How do you chose if you’re going to physically read it or listen to it on audio?How do you chose if you’re going to physically read it or listen to it on audio?? Heleen #questionnaire #audio book
Usually I look at reviews and see if one or the other has been recommended for. If it’s a book I’m really wanting to read then I will just take whichever form in available first lol
I generally only listen to a book on Audio if I’ve read the book before – I can’t ever focus on just listening to an audio book and doing completely nothing else and if I don’t do that then I miss details. The one book I only listened too I didn’t really get into it or like it, which was an unpopular opinion so I think the audiobook impacted it.
If you are looking for Cheaper Audiobook options I have found that Scribd and the library apps (Overdrive and Libby) have good options for listening!
I wish I had an answer to this but sadly I’m in the same boat. I can’t ever seem to decide. In the past I based my answer in length of book and price. If it’s new and hardback only I tend to go for my subscription service for audio. For example I listened to the Outlander series on audio because the books were so lengthy and expensive (when they first were published). Now I find myself listening to classics. Every book is a struggle to decide. Sorry I can’t be more help. Hope you find a solution.
@Ciera no worries, i’m listening to outlander as well, it’s not rlly my genre but i was curious about the hype… The tv show wasn’t for me but glad i gave the book a try ? altho i’m sometimes like wtf is happening here xd
If I’m recommended the audiobook and it sounds awesome, then I get the audiobook. Otherwise I buy a physical copy.
And, in the case of The Illuminae Files trilogy, I bought both and followed along in the physical copies while listening to the audiobooks.
It’s about research. And testing samples. There are great audiobooks out there, but also sucky ones.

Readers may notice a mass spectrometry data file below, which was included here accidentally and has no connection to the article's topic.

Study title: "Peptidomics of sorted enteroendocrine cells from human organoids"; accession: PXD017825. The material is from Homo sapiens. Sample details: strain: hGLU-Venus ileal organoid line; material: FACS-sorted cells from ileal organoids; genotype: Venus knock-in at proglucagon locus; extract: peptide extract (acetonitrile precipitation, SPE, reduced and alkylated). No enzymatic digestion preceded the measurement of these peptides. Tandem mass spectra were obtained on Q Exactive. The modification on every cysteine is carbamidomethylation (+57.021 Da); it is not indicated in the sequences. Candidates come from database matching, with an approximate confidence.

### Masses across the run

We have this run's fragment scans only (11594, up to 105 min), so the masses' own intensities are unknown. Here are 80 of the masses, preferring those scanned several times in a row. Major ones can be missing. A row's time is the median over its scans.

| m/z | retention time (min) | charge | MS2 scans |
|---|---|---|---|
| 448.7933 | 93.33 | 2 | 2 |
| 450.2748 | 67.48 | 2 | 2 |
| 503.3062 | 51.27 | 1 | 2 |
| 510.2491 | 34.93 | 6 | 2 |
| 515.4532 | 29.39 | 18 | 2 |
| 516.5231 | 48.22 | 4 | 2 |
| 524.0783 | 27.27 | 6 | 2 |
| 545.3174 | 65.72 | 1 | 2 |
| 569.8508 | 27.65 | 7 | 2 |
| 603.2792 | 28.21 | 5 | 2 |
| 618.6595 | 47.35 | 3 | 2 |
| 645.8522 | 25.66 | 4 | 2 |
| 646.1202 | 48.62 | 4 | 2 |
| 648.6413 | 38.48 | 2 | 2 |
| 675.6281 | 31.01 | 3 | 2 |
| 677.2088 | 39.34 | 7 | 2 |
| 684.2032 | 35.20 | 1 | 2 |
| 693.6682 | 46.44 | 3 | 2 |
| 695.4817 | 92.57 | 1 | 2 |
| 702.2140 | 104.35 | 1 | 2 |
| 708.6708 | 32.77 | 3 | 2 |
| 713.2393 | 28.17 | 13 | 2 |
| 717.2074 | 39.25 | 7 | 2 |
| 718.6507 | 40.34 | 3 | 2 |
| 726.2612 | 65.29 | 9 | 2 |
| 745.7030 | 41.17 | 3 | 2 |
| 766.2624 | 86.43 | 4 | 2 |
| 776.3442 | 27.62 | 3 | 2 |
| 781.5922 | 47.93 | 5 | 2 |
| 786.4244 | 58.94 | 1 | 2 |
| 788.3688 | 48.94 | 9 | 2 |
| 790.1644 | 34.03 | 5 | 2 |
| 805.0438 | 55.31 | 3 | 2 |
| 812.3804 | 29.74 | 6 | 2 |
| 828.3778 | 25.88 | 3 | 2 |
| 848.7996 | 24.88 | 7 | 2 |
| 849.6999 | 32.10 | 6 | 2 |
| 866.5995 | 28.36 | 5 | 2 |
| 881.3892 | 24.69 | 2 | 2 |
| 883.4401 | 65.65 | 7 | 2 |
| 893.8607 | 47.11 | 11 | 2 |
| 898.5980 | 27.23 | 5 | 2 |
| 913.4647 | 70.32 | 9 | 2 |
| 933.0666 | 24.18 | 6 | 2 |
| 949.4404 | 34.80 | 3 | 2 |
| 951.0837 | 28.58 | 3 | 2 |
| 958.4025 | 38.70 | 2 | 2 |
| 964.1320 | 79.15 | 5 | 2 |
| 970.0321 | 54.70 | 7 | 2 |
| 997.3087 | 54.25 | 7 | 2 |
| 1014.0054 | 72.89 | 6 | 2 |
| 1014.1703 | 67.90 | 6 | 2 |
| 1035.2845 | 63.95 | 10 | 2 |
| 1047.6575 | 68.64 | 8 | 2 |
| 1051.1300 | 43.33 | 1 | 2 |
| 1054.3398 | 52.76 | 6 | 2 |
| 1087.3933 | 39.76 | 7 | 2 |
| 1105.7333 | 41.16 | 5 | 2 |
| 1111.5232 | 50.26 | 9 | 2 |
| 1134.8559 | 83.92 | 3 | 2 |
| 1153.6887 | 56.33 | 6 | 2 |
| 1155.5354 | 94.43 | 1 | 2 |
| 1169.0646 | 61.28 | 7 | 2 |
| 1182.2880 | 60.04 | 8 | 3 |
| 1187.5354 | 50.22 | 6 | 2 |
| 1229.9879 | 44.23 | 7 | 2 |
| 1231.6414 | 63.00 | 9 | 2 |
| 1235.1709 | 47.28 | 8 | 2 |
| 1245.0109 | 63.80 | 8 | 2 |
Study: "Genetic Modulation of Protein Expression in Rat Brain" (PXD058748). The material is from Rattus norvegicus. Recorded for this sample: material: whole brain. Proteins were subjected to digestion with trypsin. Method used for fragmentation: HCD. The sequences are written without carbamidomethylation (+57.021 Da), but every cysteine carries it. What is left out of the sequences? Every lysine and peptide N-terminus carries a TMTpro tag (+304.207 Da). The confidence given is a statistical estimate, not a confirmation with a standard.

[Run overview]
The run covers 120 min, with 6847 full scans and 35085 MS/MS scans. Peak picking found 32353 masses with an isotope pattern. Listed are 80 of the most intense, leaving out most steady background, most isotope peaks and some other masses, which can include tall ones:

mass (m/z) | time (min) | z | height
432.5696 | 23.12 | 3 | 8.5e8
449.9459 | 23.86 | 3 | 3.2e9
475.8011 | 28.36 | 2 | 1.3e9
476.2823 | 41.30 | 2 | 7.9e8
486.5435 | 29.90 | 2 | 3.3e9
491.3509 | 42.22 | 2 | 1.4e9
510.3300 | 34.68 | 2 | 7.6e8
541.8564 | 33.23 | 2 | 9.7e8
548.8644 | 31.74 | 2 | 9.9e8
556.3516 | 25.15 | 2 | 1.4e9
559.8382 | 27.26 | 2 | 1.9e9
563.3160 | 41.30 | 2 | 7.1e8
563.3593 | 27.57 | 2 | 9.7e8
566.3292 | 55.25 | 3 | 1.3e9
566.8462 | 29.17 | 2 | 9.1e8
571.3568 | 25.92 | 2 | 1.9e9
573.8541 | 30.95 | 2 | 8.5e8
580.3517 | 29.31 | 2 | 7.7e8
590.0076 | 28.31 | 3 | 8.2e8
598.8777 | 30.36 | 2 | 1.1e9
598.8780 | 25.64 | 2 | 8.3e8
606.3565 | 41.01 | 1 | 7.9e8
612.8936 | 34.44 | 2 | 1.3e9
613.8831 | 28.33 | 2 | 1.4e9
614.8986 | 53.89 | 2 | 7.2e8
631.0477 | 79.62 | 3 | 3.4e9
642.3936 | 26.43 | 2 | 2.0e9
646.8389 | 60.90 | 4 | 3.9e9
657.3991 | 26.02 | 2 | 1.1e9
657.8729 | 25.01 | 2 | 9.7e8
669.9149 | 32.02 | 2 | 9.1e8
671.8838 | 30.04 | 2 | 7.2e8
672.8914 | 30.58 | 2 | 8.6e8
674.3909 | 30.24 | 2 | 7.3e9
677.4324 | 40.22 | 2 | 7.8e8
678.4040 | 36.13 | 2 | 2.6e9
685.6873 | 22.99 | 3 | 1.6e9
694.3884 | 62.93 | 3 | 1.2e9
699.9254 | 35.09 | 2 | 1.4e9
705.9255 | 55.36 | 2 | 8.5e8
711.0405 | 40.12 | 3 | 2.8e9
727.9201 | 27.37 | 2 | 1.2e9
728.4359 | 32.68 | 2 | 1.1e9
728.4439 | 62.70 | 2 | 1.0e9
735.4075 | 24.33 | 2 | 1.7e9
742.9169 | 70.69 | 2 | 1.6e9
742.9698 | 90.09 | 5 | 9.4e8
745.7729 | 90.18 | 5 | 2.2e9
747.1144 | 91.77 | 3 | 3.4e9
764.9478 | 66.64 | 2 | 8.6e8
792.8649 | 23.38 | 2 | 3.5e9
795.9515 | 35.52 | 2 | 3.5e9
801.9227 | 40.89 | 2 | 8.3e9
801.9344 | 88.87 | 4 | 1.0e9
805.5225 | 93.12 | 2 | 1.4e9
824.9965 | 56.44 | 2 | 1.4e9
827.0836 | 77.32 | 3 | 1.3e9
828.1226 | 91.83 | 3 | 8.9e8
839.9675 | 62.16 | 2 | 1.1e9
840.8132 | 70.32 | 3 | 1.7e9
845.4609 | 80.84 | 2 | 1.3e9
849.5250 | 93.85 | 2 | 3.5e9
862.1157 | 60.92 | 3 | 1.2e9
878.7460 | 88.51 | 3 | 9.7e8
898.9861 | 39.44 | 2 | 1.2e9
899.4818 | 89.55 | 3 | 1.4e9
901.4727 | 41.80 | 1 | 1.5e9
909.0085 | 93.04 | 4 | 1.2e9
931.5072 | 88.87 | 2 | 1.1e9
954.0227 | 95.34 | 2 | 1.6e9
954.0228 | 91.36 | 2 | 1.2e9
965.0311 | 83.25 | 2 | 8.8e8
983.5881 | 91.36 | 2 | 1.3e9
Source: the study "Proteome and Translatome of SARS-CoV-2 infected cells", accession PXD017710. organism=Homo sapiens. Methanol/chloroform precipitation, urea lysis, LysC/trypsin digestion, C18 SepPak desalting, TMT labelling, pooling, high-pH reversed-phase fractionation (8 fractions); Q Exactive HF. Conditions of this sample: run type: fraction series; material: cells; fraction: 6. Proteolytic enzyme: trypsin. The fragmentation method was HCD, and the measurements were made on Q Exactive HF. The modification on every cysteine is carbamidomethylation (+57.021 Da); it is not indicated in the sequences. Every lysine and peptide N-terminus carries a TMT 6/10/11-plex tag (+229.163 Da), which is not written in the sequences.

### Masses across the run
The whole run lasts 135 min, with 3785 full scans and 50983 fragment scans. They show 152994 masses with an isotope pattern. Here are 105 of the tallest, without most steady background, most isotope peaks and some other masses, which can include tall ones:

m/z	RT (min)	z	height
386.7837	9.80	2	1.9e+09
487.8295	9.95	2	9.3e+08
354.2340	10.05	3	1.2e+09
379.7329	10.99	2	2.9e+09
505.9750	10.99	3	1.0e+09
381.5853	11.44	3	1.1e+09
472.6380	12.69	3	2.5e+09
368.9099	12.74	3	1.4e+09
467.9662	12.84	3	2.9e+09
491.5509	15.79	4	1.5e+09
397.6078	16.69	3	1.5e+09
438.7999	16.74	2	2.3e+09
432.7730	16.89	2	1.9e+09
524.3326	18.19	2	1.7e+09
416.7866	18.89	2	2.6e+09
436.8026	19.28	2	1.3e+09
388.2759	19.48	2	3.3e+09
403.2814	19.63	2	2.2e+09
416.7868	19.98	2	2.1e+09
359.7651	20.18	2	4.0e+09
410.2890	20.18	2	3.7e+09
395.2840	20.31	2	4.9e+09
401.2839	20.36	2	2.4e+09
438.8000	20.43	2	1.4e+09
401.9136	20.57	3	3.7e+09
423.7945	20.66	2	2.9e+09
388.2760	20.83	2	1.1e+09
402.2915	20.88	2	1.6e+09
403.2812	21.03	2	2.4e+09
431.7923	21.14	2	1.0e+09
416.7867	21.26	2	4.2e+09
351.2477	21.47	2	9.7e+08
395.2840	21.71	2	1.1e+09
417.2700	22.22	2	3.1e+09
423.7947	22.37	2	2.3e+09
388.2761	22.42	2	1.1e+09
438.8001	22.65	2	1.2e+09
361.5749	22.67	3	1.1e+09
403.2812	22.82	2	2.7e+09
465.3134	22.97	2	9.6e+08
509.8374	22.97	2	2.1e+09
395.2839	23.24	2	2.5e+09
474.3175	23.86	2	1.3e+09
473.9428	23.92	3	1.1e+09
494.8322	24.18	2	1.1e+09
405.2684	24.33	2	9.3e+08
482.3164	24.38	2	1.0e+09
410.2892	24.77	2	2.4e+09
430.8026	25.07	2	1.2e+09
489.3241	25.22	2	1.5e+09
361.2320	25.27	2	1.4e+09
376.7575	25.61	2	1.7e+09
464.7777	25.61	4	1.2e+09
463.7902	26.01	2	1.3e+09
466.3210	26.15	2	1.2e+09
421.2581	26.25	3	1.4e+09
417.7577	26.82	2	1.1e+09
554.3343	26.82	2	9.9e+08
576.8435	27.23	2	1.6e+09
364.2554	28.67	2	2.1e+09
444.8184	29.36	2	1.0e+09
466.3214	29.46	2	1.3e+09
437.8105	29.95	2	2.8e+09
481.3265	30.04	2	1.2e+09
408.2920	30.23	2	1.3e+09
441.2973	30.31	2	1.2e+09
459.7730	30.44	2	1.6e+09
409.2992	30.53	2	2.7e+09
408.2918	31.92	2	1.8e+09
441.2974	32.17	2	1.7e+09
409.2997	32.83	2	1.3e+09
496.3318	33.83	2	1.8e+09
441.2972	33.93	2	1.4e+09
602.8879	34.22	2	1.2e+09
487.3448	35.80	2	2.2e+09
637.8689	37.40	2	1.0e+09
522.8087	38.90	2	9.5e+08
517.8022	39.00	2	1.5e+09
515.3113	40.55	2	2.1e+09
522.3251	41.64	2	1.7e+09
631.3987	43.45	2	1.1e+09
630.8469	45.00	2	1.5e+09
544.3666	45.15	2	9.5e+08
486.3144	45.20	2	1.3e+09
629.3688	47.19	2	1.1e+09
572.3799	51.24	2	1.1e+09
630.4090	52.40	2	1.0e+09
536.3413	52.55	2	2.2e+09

Certain books usually feel like they need to be listened to to me. And those are the ones that I listen to.
Narrator, length of book….if the book is long, I love listening to it on Audible.
I do both at the same time. Switch off between the formats depending on if I have time to actually sit and read. That way I can keep reading while commuting, cleaning and walking the dogs
I tend to listen to the harder and more lengthy books. It helps me get through the book faster if they’re a little more laborious to read.
Sometimes I listen to and read the same book ..if I’m driving and can’t read…
I usually listen to books I’ve already read. That way, if I start thinking about other things or get distracted by traffic, I haven’t lost track of what’s going on.
If I’m going to be stationery I’ll read, if I’m moving, like driving or working around the house I’ll listen.
I listen to books at work:) read at home
@Lisa love that i am able to do that! Makes my day go by faster
I only use audio in the car when I am driving (I use CD’s)
I like to listen to non-fiction, especially memoirs, especially memoirs read by the author. I also recently have discovered that listening to classics is easier for me than reading them–I have about a half hour commute, and that’s a decent chunk of time to listen to a book and not feel overwhelmed. Humorous books are also fun to listen to.
I prefer to read mysteries or thrillers or anything that has lots of plot twists. Those books I often find myself wanting to speed up and get ahead to find out what’s behind the door, or in the dark corridor, or who just got murdered or whatever, and it can be frustrating to have a narrator who won’t speed up no matter how much you yell at the CD player.
I also look for recommendations for good audiobooks. I find that I can’t browse audiobooks at the library–somehow the covers and blurbs don’t intrigue me the way they do on a regular book (even if it’s teh exact same blurb/cover), so if I see someone mention a good audiobook, I’ll often go that route over reading.
All that being said, I read far more books than I listen to.
I agree 🙂 I listen to Shakespeare and know there is no way I would finish ‘reading‘ him. I would highly recommend Thomas Hardy’s Return of the Native read by the wonderful late Alan Rickman 🙂
Thank for the recommendation! I added it to my TBR list!
If I have a lot to do audio
If I can’t get it from the library (because it’s on hold) then I usually go to scribd.
For me, it depends on the audiobook. Who is narrating? I like when the author reads it, so that’s something I look for. I listen to a sample to see if I think I could listen to the person’s voice for hours. I chose to listen to the audiobook of The Plantagenets by Dan Jones because I thought it would be difficult to keep up if I was reading a book that’s so dense with historical information and several groups of kings with the same names. If it’s a series, I’ll read the books. I prefer audiobooks for memoirs.